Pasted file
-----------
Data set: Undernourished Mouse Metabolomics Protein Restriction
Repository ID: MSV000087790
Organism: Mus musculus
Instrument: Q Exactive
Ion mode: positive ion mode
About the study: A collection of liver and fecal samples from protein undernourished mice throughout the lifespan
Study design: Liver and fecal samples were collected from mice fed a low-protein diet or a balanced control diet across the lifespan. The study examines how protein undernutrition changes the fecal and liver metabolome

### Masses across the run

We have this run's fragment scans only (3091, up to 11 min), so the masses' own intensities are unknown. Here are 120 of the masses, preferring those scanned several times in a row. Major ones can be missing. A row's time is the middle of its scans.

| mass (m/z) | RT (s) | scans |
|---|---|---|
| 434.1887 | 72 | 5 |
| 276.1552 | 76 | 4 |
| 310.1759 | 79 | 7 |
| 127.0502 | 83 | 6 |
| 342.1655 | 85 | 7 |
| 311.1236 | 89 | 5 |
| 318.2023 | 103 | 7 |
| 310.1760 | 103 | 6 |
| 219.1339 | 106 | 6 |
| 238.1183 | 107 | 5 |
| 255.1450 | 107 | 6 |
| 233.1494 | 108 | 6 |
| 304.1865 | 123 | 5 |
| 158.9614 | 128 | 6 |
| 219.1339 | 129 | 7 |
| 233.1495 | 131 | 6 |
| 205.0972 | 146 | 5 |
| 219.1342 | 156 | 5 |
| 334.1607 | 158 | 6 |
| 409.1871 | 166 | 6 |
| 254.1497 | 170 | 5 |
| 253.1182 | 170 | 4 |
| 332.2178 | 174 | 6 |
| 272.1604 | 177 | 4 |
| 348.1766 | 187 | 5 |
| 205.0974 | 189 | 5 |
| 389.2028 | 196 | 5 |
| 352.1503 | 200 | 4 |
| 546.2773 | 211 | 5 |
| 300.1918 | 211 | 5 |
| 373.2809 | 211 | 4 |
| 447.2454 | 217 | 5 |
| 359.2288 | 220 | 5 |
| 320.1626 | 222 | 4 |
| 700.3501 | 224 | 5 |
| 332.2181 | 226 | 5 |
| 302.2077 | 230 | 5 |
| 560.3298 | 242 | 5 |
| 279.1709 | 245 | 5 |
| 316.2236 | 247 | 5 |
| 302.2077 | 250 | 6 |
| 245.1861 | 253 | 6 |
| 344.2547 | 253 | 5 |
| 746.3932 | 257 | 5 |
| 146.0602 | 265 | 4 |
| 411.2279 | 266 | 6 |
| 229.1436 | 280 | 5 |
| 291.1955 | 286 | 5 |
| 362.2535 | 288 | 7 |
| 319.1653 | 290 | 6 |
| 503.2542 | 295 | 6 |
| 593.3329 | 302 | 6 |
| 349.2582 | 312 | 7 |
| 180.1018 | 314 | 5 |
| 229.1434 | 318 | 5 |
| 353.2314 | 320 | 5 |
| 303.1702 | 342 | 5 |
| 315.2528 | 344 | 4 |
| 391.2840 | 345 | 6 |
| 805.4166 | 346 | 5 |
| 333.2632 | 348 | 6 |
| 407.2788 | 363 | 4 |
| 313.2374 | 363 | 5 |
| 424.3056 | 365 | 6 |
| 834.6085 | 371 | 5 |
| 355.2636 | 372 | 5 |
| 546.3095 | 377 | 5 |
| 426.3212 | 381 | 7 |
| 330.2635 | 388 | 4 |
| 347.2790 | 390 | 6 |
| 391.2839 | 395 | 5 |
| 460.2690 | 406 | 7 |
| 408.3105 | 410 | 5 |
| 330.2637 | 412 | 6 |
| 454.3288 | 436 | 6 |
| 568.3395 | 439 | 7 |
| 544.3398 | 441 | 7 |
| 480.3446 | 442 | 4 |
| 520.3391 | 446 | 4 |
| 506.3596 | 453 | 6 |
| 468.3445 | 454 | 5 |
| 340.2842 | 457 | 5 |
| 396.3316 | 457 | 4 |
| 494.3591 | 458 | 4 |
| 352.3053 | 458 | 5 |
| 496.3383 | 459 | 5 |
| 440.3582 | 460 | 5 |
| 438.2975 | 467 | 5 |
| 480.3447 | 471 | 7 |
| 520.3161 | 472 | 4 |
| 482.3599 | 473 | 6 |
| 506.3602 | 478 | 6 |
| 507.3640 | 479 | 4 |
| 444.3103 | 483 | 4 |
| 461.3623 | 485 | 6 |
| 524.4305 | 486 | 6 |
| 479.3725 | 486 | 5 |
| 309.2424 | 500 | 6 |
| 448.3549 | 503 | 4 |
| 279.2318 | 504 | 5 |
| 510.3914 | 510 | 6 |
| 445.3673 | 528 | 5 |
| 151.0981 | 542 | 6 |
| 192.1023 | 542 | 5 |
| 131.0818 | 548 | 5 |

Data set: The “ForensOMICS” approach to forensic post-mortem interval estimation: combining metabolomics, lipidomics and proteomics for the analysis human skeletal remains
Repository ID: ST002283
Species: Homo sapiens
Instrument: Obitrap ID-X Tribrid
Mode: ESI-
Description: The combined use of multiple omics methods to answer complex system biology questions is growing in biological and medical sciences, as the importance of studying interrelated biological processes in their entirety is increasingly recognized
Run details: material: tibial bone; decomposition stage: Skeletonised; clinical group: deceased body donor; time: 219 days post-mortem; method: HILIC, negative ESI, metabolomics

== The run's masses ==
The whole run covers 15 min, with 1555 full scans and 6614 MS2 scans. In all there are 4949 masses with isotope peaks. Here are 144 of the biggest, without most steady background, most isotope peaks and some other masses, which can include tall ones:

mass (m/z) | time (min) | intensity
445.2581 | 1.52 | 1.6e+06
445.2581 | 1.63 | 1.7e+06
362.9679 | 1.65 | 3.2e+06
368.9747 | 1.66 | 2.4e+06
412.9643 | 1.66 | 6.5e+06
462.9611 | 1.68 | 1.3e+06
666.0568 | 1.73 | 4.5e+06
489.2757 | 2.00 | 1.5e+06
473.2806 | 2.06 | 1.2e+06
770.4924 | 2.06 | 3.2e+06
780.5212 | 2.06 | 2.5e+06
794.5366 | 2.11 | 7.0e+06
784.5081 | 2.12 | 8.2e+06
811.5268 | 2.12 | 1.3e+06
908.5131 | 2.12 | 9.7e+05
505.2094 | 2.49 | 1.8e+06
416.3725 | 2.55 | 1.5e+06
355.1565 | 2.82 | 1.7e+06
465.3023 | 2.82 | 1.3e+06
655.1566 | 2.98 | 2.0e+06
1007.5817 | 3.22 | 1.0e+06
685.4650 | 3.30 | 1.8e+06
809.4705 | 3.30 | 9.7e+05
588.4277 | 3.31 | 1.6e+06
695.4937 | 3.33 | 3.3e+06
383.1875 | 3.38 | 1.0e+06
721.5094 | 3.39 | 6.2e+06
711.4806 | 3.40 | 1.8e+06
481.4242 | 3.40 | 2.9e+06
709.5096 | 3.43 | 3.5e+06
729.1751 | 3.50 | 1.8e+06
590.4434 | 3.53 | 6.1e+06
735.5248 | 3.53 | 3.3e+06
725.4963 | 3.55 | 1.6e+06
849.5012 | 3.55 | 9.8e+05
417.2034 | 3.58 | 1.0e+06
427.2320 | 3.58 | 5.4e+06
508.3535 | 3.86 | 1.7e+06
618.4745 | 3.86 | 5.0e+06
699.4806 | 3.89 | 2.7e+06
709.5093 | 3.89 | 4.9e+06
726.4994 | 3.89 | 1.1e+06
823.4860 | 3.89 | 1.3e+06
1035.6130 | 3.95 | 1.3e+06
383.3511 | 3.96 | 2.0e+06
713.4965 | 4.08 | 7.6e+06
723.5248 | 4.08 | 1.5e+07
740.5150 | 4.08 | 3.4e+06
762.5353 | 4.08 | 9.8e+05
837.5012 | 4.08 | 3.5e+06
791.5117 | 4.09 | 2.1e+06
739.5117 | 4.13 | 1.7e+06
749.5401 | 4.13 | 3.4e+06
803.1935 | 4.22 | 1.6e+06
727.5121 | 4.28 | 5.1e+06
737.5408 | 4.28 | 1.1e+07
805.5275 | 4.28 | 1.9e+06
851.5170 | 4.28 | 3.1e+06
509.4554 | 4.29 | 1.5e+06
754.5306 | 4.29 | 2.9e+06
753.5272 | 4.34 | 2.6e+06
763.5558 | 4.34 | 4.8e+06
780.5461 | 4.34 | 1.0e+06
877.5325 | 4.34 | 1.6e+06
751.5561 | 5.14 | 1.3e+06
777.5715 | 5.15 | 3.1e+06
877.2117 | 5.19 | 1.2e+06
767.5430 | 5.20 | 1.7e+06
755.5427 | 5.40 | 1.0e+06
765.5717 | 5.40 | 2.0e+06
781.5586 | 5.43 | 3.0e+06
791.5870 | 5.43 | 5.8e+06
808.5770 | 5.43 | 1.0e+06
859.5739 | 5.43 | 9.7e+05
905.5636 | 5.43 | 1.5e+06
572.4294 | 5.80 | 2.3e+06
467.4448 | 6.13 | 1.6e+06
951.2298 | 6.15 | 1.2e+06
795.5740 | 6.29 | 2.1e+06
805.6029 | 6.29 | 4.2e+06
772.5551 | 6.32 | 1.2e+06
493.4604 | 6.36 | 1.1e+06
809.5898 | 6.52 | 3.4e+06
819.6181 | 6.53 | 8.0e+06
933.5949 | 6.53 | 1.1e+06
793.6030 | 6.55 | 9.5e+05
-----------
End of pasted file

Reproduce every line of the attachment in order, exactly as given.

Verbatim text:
Data set: Undernourished Mouse Metabolomics Protein Restriction
Repository ID: MSV000087790
Organism: Mus musculus
Instrument: Q Exactive
Ion mode: positive ion mode
About the study: A collection of liver and fecal samples from protein undernourished mice throughout the lifespan
Study design: Liver and fecal samples were collected from mice fed a low-protein diet or a balanced control diet across the lifespan. The study examines how protein undernutrition changes the fecal and liver metabolome

### Masses across the run

We have this run's fragment scans only (3091, up to 11 min), so the masses' own intensities are unknown. Here are 120 of the masses, preferring those scanned several times in a row. Major ones can be missing. A row's time is the middle of its scans.

| mass (m/z) | RT (s) | scans |
|---|---|---|
| 434.1887 | 72 | 5 |
| 276.1552 | 76 | 4 |
| 310.1759 | 79 | 7 |
| 127.0502 | 83 | 6 |
| 342.1655 | 85 | 7 |
| 311.1236 | 89 | 5 |
| 318.2023 | 103 | 7 |
| 310.1760 | 103 | 6 |
| 219.1339 | 106 | 6 |
| 238.1183 | 107 | 5 |
| 255.1450 | 107 | 6 |
| 233.1494 | 108 | 6 |
| 304.1865 | 123 | 5 |
| 158.9614 | 128 | 6 |
| 219.1339 | 129 | 7 |
| 233.1495 | 131 | 6 |
| 205.0972 | 146 | 5 |
| 219.1342 | 156 | 5 |
| 334.1607 | 158 | 6 |
| 409.1871 | 166 | 6 |
| 254.1497 | 170 | 5 |
| 253.1182 | 170 | 4 |
| 332.2178 | 174 | 6 |
| 272.1604 | 177 | 4 |
| 348.1766 | 187 | 5 |
| 205.0974 | 189 | 5 |
| 389.2028 | 196 | 5 |
| 352.1503 | 200 | 4 |
| 546.2773 | 211 | 5 |
| 300.1918 | 211 | 5 |
| 373.2809 | 211 | 4 |
| 447.2454 | 217 | 5 |
| 359.2288 | 220 | 5 |
| 320.1626 | 222 | 4 |
| 700.3501 | 224 | 5 |
| 332.2181 | 226 | 5 |
| 302.2077 | 230 | 5 |
| 560.3298 | 242 | 5 |
| 279.1709 | 245 | 5 |
| 316.2236 | 247 | 5 |
| 302.2077 | 250 | 6 |
| 245.1861 | 253 | 6 |
| 344.2547 | 253 | 5 |
| 746.3932 | 257 | 5 |
| 146.0602 | 265 | 4 |
| 411.2279 | 266 | 6 |
| 229.1436 | 280 | 5 |
| 291.1955 | 286 | 5 |
| 362.2535 | 288 | 7 |
| 319.1653 | 290 | 6 |
| 503.2542 | 295 | 6 |
| 593.3329 | 302 | 6 |
| 349.2582 | 312 | 7 |
| 180.1018 | 314 | 5 |
| 229.1434 | 318 | 5 |
| 353.2314 | 320 | 5 |
| 303.1702 | 342 | 5 |
| 315.2528 | 344 | 4 |
| 391.2840 | 345 | 6 |
| 805.4166 | 346 | 5 |
| 333.2632 | 348 | 6 |
| 407.2788 | 363 | 4 |
| 313.2374 | 363 | 5 |
| 424.3056 | 365 | 6 |
| 834.6085 | 371 | 5 |
| 355.2636 | 372 | 5 |
| 546.3095 | 377 | 5 |
| 426.3212 | 381 | 7 |
| 330.2635 | 388 | 4 |
| 347.2790 | 390 | 6 |
| 391.2839 | 395 | 5 |
| 460.2690 | 406 | 7 |
| 408.3105 | 410 | 5 |
| 330.2637 | 412 | 6 |
| 454.3288 | 436 | 6 |
| 568.3395 | 439 | 7 |
| 544.3398 | 441 | 7 |
| 480.3446 | 442 | 4 |
| 520.3391 | 446 | 4 |
| 506.3596 | 453 | 6 |
| 468.3445 | 454 | 5 |
| 340.2842 | 457 | 5 |
| 396.3316 | 457 | 4 |
| 494.3591 | 458 | 4 |
| 352.3053 | 458 | 5 |
| 496.3383 | 459 | 5 |
| 440.3582 | 460 | 5 |
| 438.2975 | 467 | 5 |
| 480.3447 | 471 | 7 |
| 520.3161 | 472 | 4 |
| 482.3599 | 473 | 6 |
| 506.3602 | 478 | 6 |
| 507.3640 | 479 | 4 |
| 444.3103 | 483 | 4 |
| 461.3623 | 485 | 6 |
| 524.4305 | 486 | 6 |
| 479.3725 | 486 | 5 |
| 309.2424 | 500 | 6 |
| 448.3549 | 503 | 4 |
| 279.2318 | 504 | 5 |
| 510.3914 | 510 | 6 |
| 445.3673 | 528 | 5 |
| 151.0981 | 542 | 6 |
| 192.1023 | 542 | 5 |
| 131.0818 | 548 | 5 |

Data set: The “ForensOMICS” approach to forensic post-mortem interval estimation: combining metabolomics, lipidomics and proteomics for the analysis human skeletal remains
Repository ID: ST002283
Species: Homo sapiens
Instrument: Obitrap ID-X Tribrid
Mode: ESI-
Description: The combined use of multiple omics methods to answer complex system biology questions is growing in biological and medical sciences, as the importance of studying interrelated biological processes in their entirety is increasingly recognized
Run details: material: tibial bone; decomposition stage: Skeletonised; clinical group: deceased body donor; time: 219 days post-mortem; method: HILIC, negative ESI, metabolomics

== The run's masses ==
The whole run covers 15 min, with 1555 full scans and 6614 MS2 scans. In all there are 4949 masses with isotope peaks. Here are 144 of the biggest, without most steady background, most isotope peaks and some other masses, which can include tall ones:

mass (m/z) | time (min) | intensity
445.2581 | 1.52 | 1.6e+06
445.2581 | 1.63 | 1.7e+06
362.9679 | 1.65 | 3.2e+06
368.9747 | 1.66 | 2.4e+06
412.9643 | 1.66 | 6.5e+06
462.9611 | 1.68 | 1.3e+06
666.0568 | 1.73 | 4.5e+06
489.2757 | 2.00 | 1.5e+06
473.2806 | 2.06 | 1.2e+06
770.4924 | 2.06 | 3.2e+06
780.5212 | 2.06 | 2.5e+06
794.5366 | 2.11 | 7.0e+06
784.5081 | 2.12 | 8.2e+06
811.5268 | 2.12 | 1.3e+06
908.5131 | 2.12 | 9.7e+05
505.2094 | 2.49 | 1.8e+06
416.3725 | 2.55 | 1.5e+06
355.1565 | 2.82 | 1.7e+06
465.3023 | 2.82 | 1.3e+06
655.1566 | 2.98 | 2.0e+06
1007.5817 | 3.22 | 1.0e+06
685.4650 | 3.30 | 1.8e+06
809.4705 | 3.30 | 9.7e+05
588.4277 | 3.31 | 1.6e+06
695.4937 | 3.33 | 3.3e+06
383.1875 | 3.38 | 1.0e+06
721.5094 | 3.39 | 6.2e+06
711.4806 | 3.40 | 1.8e+06
481.4242 | 3.40 | 2.9e+06
709.5096 | 3.43 | 3.5e+06
729.1751 | 3.50 | 1.8e+06
590.4434 | 3.53 | 6.1e+06
735.5248 | 3.53 | 3.3e+06
725.4963 | 3.55 | 1.6e+06
849.5012 | 3.55 | 9.8e+05
417.2034 | 3.58 | 1.0e+06
427.2320 | 3.58 | 5.4e+06
508.3535 | 3.86 | 1.7e+06
618.4745 | 3.86 | 5.0e+06
699.4806 | 3.89 | 2.7e+06
709.5093 | 3.89 | 4.9e+06
726.4994 | 3.89 | 1.1e+06
823.4860 | 3.89 | 1.3e+06
1035.6130 | 3.95 | 1.3e+06
383.3511 | 3.96 | 2.0e+06
713.4965 | 4.08 | 7.6e+06
723.5248 | 4.08 | 1.5e+07
740.5150 | 4.08 | 3.4e+06
762.5353 | 4.08 | 9.8e+05
837.5012 | 4.08 | 3.5e+06
791.5117 | 4.09 | 2.1e+06
739.5117 | 4.13 | 1.7e+06
749.5401 | 4.13 | 3.4e+06
803.1935 | 4.22 | 1.6e+06
727.5121 | 4.28 | 5.1e+06
737.5408 | 4.28 | 1.1e+07
805.5275 | 4.28 | 1.9e+06
851.5170 | 4.28 | 3.1e+06
509.4554 | 4.29 | 1.5e+06
754.5306 | 4.29 | 2.9e+06
753.5272 | 4.34 | 2.6e+06
763.5558 | 4.34 | 4.8e+06
780.5461 | 4.34 | 1.0e+06
877.5325 | 4.34 | 1.6e+06
751.5561 | 5.14 | 1.3e+06
777.5715 | 5.15 | 3.1e+06
877.2117 | 5.19 | 1.2e+06
767.5430 | 5.20 | 1.7e+06
755.5427 | 5.40 | 1.0e+06
765.5717 | 5.40 | 2.0e+06
781.5586 | 5.43 | 3.0e+06
791.5870 | 5.43 | 5.8e+06
808.5770 | 5.43 | 1.0e+06
859.5739 | 5.43 | 9.7e+05
905.5636 | 5.43 | 1.5e+06
572.4294 | 5.80 | 2.3e+06
467.4448 | 6.13 | 1.6e+06
951.2298 | 6.15 | 1.2e+06
795.5740 | 6.29 | 2.1e+06
805.6029 | 6.29 | 4.2e+06
772.5551 | 6.32 | 1.2e+06
493.4604 | 6.36 | 1.1e+06
809.5898 | 6.52 | 3.4e+06
819.6181 | 6.53 | 8.0e+06
933.5949 | 6.53 | 1.1e+06
793.6030 | 6.55 | 9.5e+05